This was the most inspiring part of my learning. When the team experienced some lack of follow through from others, they did not quit or deflect. They did not complain. They openly discussed what they needed to do to move forward. Their purpose and passion drove them to get through, over, and beyond the obstacle. 

Don’t get me wrong, frustration does impact them. It slows progress, it drains energy, but it does not dilute their purpose. That energy and commitment is inspiring; it’s the definition of passion and grassroots efforts, and fuels our collective ability to build brave futures for each other and the communities we serve.

Taking a cue from how these team members were bringing life interests wholeheartedly into the workplace, I wanted to learn how to become more impactful as a man at work and in life. I realized I could become a better ally and help to build a “culture of allyship.” 

As Executive Ambassador, I got to help plan the annual SWN Leadership Summit, where I would introduce the two authors I mentioned above, Brad and David, authors of “Good Guys.” The book makes a powerful statement right up front: ”creating a culture of allyship is a leadership issue, not a gender issue.” 

This idea resonates with why I got involved in the first place. They say the journey to become an ally starts personally, by practicing in your personal life at home and in your community. This aligns well to my personal belief in the integration of life and leadership, the spirit of this blog community. 

Taking action and making an impact starts with listening empathetically. No one is looking for a knight in shining armor. They are not looking for a wizard to provide solutions and wisdom. They are looking for allies. More importantly, allies who are willing to challenge the status quo and take action. They are looking for relationships, collaboration, a common purpose and commitment to change and improvement. 
There are many ideas in the book about potential actions to take, which is super helpful. But what was most powerful to me was their framework. They break allyship into three distinct pieces: Interpersonal, public, and systemic. I translated these three pieces as follows:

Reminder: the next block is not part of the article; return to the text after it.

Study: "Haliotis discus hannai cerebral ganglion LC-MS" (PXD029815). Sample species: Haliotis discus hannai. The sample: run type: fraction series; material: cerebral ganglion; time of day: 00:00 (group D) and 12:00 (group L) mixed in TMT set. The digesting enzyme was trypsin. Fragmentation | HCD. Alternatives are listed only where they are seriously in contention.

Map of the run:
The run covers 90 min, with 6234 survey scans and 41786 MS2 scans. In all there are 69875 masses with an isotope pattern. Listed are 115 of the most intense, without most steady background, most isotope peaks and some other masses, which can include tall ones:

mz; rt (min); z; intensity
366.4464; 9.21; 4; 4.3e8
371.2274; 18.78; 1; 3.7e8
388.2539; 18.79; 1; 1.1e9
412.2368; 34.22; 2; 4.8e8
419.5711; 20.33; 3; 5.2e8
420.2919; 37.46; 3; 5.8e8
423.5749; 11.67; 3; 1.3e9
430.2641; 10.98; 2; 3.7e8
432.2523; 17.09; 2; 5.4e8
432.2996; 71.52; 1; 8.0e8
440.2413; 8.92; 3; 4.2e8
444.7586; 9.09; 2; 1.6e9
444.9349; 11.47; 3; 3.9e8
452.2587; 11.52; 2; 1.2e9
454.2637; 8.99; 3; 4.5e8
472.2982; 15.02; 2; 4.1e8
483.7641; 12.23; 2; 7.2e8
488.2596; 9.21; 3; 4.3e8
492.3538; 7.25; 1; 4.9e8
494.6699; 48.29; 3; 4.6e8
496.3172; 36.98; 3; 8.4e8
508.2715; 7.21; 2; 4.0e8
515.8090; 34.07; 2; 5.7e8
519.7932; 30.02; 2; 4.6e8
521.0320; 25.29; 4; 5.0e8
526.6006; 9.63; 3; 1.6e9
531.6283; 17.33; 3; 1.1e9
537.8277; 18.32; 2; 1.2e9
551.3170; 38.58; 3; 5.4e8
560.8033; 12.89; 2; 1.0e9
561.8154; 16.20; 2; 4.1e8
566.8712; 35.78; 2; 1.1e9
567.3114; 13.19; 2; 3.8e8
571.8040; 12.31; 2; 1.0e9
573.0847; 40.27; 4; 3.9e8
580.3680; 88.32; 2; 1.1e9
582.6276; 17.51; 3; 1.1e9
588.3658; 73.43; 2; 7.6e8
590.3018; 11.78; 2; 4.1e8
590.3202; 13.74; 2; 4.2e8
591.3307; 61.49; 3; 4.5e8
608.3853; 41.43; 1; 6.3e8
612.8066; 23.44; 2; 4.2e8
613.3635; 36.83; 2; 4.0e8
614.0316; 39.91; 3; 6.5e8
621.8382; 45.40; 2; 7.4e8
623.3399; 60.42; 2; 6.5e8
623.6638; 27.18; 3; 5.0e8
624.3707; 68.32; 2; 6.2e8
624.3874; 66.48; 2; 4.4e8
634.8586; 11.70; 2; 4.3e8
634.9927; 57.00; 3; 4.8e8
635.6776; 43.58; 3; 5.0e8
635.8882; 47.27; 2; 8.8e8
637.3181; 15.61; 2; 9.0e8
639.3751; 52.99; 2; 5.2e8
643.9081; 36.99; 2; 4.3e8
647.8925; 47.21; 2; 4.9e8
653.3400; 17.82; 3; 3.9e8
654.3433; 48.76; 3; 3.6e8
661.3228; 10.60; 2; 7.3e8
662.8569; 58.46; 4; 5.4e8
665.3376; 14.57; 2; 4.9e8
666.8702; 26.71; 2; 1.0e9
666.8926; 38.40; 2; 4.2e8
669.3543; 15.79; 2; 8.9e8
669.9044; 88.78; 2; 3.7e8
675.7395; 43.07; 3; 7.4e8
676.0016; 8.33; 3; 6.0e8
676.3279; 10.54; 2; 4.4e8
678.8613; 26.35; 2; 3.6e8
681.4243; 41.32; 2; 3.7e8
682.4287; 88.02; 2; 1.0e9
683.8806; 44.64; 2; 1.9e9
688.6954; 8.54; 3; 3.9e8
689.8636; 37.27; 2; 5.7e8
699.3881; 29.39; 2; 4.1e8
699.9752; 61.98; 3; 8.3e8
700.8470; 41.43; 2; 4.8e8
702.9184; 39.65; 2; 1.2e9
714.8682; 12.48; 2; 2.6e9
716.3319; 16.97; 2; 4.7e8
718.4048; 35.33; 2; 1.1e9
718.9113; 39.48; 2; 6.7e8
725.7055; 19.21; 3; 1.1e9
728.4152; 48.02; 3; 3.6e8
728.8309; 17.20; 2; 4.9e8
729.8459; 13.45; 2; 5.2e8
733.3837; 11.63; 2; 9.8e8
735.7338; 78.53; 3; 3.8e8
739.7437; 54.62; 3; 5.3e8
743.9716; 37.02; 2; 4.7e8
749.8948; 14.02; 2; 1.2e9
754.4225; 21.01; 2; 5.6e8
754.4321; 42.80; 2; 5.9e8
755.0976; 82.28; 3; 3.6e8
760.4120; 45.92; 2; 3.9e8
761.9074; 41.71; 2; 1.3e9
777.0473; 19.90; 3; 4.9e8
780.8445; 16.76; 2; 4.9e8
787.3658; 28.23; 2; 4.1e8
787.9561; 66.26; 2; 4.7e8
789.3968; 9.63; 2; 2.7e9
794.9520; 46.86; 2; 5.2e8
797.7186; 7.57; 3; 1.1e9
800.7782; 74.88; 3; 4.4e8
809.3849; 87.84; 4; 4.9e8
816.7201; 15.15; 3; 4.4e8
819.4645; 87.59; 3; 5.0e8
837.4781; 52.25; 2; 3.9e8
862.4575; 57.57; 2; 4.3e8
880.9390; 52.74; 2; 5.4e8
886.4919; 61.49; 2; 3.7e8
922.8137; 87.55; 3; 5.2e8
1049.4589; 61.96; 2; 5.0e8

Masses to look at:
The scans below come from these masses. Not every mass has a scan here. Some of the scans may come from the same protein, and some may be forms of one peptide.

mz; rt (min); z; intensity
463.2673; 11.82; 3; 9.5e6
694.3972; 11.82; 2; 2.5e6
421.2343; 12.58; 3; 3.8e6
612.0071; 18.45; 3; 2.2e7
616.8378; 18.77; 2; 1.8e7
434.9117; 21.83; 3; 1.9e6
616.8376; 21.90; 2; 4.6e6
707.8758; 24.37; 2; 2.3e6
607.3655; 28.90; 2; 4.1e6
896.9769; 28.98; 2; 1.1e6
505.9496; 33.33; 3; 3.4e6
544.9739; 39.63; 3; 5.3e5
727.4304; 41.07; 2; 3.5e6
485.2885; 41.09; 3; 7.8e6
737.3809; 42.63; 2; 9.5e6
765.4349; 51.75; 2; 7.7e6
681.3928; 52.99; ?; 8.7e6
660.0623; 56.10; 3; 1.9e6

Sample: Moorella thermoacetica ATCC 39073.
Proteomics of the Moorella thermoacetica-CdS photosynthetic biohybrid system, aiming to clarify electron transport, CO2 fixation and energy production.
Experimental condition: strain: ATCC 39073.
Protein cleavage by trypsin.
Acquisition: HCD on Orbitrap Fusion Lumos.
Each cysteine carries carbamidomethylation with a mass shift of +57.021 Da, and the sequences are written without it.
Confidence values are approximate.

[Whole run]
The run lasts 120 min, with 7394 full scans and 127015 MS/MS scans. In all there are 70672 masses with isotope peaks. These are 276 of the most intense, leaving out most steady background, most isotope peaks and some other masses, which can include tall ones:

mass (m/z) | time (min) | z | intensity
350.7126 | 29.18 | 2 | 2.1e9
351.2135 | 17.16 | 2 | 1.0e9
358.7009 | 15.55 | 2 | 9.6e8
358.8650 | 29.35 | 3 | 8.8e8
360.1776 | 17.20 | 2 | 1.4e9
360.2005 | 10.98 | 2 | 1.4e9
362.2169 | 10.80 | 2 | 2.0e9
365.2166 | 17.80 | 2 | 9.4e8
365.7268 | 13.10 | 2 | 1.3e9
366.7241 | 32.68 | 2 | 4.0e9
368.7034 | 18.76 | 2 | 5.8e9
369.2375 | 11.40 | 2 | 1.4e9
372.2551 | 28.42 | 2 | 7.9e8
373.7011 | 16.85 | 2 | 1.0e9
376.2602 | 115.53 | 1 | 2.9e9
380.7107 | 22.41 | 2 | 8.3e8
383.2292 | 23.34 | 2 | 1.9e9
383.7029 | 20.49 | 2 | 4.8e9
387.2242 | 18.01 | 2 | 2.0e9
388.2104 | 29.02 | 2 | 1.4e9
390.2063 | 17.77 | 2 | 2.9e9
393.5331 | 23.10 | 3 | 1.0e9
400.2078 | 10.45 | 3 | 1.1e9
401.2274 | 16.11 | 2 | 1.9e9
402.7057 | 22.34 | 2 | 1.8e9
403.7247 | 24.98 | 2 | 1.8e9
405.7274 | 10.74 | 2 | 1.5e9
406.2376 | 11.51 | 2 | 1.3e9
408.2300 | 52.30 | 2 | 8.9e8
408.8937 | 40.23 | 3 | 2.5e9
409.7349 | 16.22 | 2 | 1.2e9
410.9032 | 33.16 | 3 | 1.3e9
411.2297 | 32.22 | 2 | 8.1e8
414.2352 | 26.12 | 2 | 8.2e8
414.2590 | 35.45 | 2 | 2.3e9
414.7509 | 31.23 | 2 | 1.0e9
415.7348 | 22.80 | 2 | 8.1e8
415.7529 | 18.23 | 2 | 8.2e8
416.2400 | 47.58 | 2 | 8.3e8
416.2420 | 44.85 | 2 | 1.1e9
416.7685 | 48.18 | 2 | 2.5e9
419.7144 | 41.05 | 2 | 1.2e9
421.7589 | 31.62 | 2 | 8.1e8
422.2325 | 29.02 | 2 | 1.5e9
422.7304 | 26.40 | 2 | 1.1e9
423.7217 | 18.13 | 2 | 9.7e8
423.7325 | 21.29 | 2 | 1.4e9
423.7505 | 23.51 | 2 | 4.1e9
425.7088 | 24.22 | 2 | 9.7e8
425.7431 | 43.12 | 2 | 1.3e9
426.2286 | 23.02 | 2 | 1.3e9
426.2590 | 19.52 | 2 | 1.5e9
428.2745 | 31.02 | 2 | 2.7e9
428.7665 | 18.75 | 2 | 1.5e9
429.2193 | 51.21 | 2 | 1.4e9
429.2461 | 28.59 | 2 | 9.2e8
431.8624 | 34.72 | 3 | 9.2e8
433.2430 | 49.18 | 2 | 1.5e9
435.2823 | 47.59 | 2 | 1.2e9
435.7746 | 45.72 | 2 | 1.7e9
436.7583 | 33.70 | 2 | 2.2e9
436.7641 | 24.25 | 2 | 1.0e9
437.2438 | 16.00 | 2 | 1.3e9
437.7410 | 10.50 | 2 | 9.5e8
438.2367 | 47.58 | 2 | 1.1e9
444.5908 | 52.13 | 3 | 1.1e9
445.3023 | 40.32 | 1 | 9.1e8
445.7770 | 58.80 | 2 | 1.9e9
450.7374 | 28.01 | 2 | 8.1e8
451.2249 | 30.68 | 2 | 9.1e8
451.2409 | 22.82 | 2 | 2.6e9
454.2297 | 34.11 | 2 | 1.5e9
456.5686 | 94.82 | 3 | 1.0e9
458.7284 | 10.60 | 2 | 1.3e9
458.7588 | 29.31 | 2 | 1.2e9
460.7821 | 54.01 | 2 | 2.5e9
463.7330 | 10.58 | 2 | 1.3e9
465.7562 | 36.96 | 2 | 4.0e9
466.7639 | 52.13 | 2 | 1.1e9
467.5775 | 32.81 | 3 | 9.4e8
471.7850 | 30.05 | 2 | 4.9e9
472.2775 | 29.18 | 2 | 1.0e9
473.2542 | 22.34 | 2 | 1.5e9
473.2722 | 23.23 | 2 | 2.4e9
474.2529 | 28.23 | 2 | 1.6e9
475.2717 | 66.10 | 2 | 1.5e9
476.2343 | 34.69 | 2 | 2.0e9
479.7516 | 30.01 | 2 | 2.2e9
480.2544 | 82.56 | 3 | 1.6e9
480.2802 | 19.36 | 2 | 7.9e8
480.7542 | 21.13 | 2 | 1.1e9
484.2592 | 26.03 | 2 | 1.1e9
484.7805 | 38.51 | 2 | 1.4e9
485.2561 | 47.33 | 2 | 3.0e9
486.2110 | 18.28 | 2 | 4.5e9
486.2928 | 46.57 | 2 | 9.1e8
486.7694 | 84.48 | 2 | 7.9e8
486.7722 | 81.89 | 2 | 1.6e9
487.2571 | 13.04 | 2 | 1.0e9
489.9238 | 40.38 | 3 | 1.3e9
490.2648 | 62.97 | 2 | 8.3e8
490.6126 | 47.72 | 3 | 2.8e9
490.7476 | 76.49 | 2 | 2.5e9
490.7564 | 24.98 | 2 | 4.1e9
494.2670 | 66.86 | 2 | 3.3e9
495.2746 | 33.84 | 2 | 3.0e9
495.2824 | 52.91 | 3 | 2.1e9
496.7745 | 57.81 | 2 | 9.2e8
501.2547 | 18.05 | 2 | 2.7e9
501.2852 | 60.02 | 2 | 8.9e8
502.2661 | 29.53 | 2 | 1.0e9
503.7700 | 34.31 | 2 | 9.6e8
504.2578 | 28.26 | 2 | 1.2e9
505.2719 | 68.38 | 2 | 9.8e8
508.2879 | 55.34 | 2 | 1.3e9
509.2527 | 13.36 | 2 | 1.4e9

• Interpersonal: being deliberate about how you show up in life
  • Public: willingness to hold others accountable
  • Systemic: codifying actions so they are adopted and acted upon at an organizational level

How it’s going

So how am I doing? Maybe the rest of the team should answer that one (I invite them to share in the comments). But if I answer this through the lens of the three bullets above, I feel good about number one (interpersonal). I am working on number two (public) with my role as ambassador, but I have work to do. And number three (systemic) is hard, but women already know this and they are looking for allies to help. 

With number three in mind, I committed to an initial, deliberate step—bringing my new friends Brad and David back to SEI. They’ll take my leadership team and I through a group exercise to become better workplace allies. Growth starts through a commitment to learning and I am very excited to go on this journey together. From there, we’ll begin to put actions into everyday practice. 

My first year made me super excited about the years ahead. To my SWN friends: thank you for including me, educating me and working with me. You can count on me to reciprocate the love! 

My advice to my readers? Get involved. You will love it! 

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Al Chiaradonna